Primal Scream's next album, 1994's Give Out but Don't Give Up, drew some negative press. The band had purchased some gloss by hiring such noted studio hands as funkmeister George Clinton and Atlantic Records' veteran producer Tom Dowd. Dowd's resume includes work with Aretha Franklin, Rod Stewart, Lynyrd Skynyrd, and the Allman Brothers. The sixtyish sound man, a wizard on the volume controls, had been present at the birth of rock and roll. Clinton provided an additional link to the gospel and soul sound.
Imported to replace Primal Scream's bassist and drummer were expert studio musicians from Memphis, Tennessee, and Muscle Shoals, Alabama. George Drakoulias, who had given a commercial spin to the Black Crowes, performed the mix. Primal Scream's attempt to resurrect an earlier rhythm and blues sound, however, came across to many as derivative and exploitative. Some critics felt that Primal Scream had abandoned its happy blend of high-tech dance music and soul. Rolling Stone's Steven Daly called attention to this backlash, noting that in reaction to Give Out but Don't Give Up, critics "have lately been lampooning the Scream as repro-rock turncoats peddling reheated boogie a la the '73 Rolling Stones and flying in the face of progress."
Lead singer Bobby Gillespie defended the collaboration in Request magazine, remarking, "I enjoyed working with these people. I guess there's kind of a conversational quality and directness now. It's more instinctive." Alan McGee, who had signed Primal Scream to Creation Records, told Billboard magazine, "All great bands reflect their audience, and Primal Scream is their audience.... It's the perfect time for a funk record, because the kids in the clubs are going back to funk." In 1994, Primal Scream filmed an MTV video for the track "Rocks" from Give Out but Don't Give Up at a YMCA in London's West End.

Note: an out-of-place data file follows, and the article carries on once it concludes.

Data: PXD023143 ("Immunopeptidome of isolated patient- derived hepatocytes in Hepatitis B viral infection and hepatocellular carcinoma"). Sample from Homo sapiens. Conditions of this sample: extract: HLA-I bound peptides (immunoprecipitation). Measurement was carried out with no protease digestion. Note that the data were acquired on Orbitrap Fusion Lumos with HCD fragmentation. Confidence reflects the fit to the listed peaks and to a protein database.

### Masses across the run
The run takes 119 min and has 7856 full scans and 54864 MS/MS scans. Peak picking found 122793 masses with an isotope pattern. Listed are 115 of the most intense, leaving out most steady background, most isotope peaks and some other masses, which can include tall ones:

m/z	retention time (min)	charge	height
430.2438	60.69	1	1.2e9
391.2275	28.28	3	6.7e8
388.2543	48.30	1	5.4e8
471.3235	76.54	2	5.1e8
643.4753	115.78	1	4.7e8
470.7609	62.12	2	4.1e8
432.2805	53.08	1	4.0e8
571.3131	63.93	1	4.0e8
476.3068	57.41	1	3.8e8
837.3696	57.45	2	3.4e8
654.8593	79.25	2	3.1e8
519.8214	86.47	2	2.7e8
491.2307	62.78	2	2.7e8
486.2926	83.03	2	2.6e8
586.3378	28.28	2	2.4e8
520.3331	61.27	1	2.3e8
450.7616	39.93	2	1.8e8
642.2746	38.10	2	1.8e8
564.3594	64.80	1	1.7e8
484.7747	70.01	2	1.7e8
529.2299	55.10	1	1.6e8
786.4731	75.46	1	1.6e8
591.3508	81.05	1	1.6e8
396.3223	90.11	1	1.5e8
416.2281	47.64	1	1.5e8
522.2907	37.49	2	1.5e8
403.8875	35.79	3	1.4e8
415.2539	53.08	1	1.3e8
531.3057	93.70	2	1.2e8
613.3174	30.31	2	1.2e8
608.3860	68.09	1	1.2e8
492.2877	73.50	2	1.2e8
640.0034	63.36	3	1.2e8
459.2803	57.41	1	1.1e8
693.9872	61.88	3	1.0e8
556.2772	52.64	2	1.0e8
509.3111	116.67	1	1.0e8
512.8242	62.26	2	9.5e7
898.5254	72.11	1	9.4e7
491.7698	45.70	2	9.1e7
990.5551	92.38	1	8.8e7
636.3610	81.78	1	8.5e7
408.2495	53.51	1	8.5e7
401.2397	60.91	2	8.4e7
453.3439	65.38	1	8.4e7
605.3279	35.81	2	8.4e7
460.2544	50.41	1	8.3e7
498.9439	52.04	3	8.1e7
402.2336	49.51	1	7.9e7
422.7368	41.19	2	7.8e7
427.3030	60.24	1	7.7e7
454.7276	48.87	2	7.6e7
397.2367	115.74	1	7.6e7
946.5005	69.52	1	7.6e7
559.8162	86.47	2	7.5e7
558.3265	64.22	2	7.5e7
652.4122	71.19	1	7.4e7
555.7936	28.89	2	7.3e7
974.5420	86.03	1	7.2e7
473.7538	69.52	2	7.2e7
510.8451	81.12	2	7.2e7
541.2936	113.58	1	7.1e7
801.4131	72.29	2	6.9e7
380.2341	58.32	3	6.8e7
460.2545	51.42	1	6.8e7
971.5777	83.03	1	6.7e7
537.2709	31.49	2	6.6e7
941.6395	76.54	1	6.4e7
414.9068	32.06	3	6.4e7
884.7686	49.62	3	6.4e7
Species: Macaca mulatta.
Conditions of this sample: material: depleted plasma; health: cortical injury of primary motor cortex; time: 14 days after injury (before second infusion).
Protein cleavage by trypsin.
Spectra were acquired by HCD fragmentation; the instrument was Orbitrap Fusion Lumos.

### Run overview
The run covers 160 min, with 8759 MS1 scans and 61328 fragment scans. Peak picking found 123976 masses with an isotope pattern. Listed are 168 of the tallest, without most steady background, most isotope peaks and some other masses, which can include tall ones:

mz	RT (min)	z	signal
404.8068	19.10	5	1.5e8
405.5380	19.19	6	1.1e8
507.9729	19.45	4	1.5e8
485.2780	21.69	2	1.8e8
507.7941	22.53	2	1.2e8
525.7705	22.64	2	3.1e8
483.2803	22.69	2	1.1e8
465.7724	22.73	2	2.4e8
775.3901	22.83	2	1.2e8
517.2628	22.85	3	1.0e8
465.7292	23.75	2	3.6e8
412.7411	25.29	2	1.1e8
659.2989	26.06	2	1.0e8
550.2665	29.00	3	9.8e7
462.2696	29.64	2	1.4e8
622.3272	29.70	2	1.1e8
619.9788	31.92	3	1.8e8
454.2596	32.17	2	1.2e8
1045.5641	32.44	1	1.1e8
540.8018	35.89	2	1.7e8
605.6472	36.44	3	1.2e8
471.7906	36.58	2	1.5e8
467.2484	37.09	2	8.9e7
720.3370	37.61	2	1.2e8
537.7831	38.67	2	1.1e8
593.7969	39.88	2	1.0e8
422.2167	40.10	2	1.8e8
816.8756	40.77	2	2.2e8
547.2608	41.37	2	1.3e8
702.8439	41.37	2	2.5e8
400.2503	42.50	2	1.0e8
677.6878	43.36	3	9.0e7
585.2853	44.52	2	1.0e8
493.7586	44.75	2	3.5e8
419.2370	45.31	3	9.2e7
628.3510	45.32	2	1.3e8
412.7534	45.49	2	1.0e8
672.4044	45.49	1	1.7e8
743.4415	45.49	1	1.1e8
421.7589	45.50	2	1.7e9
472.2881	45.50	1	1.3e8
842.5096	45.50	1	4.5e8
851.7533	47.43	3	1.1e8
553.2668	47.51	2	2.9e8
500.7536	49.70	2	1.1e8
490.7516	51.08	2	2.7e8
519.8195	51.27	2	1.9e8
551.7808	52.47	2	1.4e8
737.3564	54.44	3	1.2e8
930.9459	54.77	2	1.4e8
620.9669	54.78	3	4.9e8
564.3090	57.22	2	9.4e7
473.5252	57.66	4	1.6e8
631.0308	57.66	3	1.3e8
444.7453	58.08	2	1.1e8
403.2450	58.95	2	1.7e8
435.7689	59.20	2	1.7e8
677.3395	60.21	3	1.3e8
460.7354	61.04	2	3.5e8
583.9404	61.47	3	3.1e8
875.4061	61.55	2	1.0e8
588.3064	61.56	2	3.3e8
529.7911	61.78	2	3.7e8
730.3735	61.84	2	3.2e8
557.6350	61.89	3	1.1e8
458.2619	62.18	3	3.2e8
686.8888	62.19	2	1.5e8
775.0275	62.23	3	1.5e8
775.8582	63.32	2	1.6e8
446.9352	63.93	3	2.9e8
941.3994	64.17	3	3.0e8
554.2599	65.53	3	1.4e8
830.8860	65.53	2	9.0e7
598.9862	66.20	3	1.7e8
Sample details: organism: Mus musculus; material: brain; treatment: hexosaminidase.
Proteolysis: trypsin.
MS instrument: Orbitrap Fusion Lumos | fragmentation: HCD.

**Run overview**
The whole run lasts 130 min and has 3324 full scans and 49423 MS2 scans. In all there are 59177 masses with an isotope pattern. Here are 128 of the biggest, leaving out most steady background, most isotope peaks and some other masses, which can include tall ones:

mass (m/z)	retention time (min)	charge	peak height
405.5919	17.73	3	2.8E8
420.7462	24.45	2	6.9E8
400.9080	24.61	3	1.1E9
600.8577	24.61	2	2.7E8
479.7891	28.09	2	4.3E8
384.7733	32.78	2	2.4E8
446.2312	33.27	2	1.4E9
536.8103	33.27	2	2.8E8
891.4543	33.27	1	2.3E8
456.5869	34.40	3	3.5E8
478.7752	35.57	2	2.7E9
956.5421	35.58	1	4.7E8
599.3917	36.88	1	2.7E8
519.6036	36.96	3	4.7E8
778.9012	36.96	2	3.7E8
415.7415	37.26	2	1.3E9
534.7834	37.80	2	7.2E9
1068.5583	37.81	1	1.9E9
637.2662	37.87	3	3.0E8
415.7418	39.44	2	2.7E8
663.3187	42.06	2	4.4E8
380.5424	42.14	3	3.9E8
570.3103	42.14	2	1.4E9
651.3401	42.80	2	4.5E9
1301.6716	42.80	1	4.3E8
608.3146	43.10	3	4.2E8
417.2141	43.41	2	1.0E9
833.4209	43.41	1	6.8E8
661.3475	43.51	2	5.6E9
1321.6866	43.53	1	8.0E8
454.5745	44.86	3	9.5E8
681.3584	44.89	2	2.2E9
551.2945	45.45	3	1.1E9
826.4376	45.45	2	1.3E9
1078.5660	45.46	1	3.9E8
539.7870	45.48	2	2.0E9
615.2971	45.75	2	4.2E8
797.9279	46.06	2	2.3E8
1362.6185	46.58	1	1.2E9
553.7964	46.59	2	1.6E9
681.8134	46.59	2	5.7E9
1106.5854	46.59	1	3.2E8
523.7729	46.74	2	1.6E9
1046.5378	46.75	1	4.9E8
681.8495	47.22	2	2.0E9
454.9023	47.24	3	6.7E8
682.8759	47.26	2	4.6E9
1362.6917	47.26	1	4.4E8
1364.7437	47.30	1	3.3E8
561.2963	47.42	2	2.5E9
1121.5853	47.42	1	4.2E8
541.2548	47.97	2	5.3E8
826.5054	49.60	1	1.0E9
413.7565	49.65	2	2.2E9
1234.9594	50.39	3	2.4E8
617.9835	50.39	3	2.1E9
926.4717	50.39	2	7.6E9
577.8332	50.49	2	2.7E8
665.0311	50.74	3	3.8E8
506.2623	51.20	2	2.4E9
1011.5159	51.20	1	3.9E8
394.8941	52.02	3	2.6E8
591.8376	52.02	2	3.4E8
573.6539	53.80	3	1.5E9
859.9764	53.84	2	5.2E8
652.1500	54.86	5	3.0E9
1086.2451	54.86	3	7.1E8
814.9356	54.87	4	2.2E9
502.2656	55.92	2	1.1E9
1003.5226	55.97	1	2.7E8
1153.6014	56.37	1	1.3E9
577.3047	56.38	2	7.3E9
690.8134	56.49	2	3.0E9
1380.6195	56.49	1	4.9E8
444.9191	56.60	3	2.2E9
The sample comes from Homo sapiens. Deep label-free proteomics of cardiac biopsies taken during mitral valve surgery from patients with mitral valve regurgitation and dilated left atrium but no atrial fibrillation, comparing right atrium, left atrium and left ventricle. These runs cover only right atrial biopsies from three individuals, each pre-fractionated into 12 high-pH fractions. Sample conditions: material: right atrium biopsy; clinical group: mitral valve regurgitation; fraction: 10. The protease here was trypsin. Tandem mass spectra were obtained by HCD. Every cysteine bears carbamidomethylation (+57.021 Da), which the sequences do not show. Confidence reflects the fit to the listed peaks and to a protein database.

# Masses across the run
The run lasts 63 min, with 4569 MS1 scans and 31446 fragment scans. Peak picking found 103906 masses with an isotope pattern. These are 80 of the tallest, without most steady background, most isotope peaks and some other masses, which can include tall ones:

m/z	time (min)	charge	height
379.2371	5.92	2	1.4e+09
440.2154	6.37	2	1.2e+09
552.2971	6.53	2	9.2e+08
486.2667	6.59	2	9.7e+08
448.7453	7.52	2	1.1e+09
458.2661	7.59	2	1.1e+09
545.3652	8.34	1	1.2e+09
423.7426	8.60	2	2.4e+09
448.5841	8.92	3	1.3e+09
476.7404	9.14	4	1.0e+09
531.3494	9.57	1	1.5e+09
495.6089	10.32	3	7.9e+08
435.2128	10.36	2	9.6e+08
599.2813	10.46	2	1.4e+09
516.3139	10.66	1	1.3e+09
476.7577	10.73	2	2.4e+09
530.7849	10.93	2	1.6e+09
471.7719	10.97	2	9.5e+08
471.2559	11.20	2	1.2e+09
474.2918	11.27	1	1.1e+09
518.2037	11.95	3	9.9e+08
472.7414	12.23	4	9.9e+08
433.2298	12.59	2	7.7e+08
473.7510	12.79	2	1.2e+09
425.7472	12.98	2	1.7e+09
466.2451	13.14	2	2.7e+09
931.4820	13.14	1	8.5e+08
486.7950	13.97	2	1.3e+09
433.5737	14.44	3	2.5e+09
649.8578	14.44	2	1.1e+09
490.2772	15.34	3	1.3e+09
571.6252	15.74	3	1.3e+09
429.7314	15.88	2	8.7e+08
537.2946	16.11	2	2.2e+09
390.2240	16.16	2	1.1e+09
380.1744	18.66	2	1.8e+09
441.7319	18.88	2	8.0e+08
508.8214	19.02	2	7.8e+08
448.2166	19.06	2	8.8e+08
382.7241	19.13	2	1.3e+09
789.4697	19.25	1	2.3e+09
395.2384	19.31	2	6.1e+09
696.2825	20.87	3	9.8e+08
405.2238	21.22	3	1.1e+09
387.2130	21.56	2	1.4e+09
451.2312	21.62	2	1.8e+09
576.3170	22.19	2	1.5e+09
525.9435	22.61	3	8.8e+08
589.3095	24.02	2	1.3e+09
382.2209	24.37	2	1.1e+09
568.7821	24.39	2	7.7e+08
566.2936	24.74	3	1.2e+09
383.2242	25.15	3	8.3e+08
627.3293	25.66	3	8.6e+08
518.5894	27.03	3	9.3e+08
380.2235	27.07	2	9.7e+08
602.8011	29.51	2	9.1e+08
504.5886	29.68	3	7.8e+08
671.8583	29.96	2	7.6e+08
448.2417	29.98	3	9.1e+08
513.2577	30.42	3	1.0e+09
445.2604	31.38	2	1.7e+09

According to Sire Records publicity materials, Bobby Gillespie sees Primal Scream's mission as therapeutic: "The healing power of music is vastly underestimated. It's a way to relieve tensions, to get the poisons out of the body, music is a way to love people, an example of how good we all can be. It's a form of liberation and where there's freedom, there's hope. Our hope is to make strange and beautiful records that take the process one step further."
by Paul E. Anderson
Primal Scream's Career
Band formed in 1984 in Glasgow, Scotland, by Gillespie and Innes; signed with Creation Records and released two singles, "All Fall Down" and "Crystal Crescent," 1986; released debut album, Sonic Flower Groove, Elevation, 1987; toured Great Britain, 1990; released Screamadelica, Sire/Reprise, 1991.
Primal Scream's Awards
Gold record for Screamadelica, 1991; Mercury Music Prize for best album in Britain for Screamadelica.
- Selective Works
- Sonic Flower Groove, Elevation, 1987.
- Come Together (EP), 1990.
- Screamadelica, Sire/Reprise, 1991.
- Dixie Narco (EP), 1992.
- Give Out but Don't Give Up, Sire/Reprise, 1994.
- Billboard, August 7, 1993; February 12, 1994.
- Interview, January 1992.
- Los Angeles Times, March 7, 1992; March 9, 1992.
- Request, May 1994.
- Rolling Stone, June 16, 1994.
- San Jose Mercury News (CA), March 6, 1992.
- Seattle Times, February 28, 1992.
- Spin, May 1994.
- Additional information for this profile was obtained from Sire Records publicity material.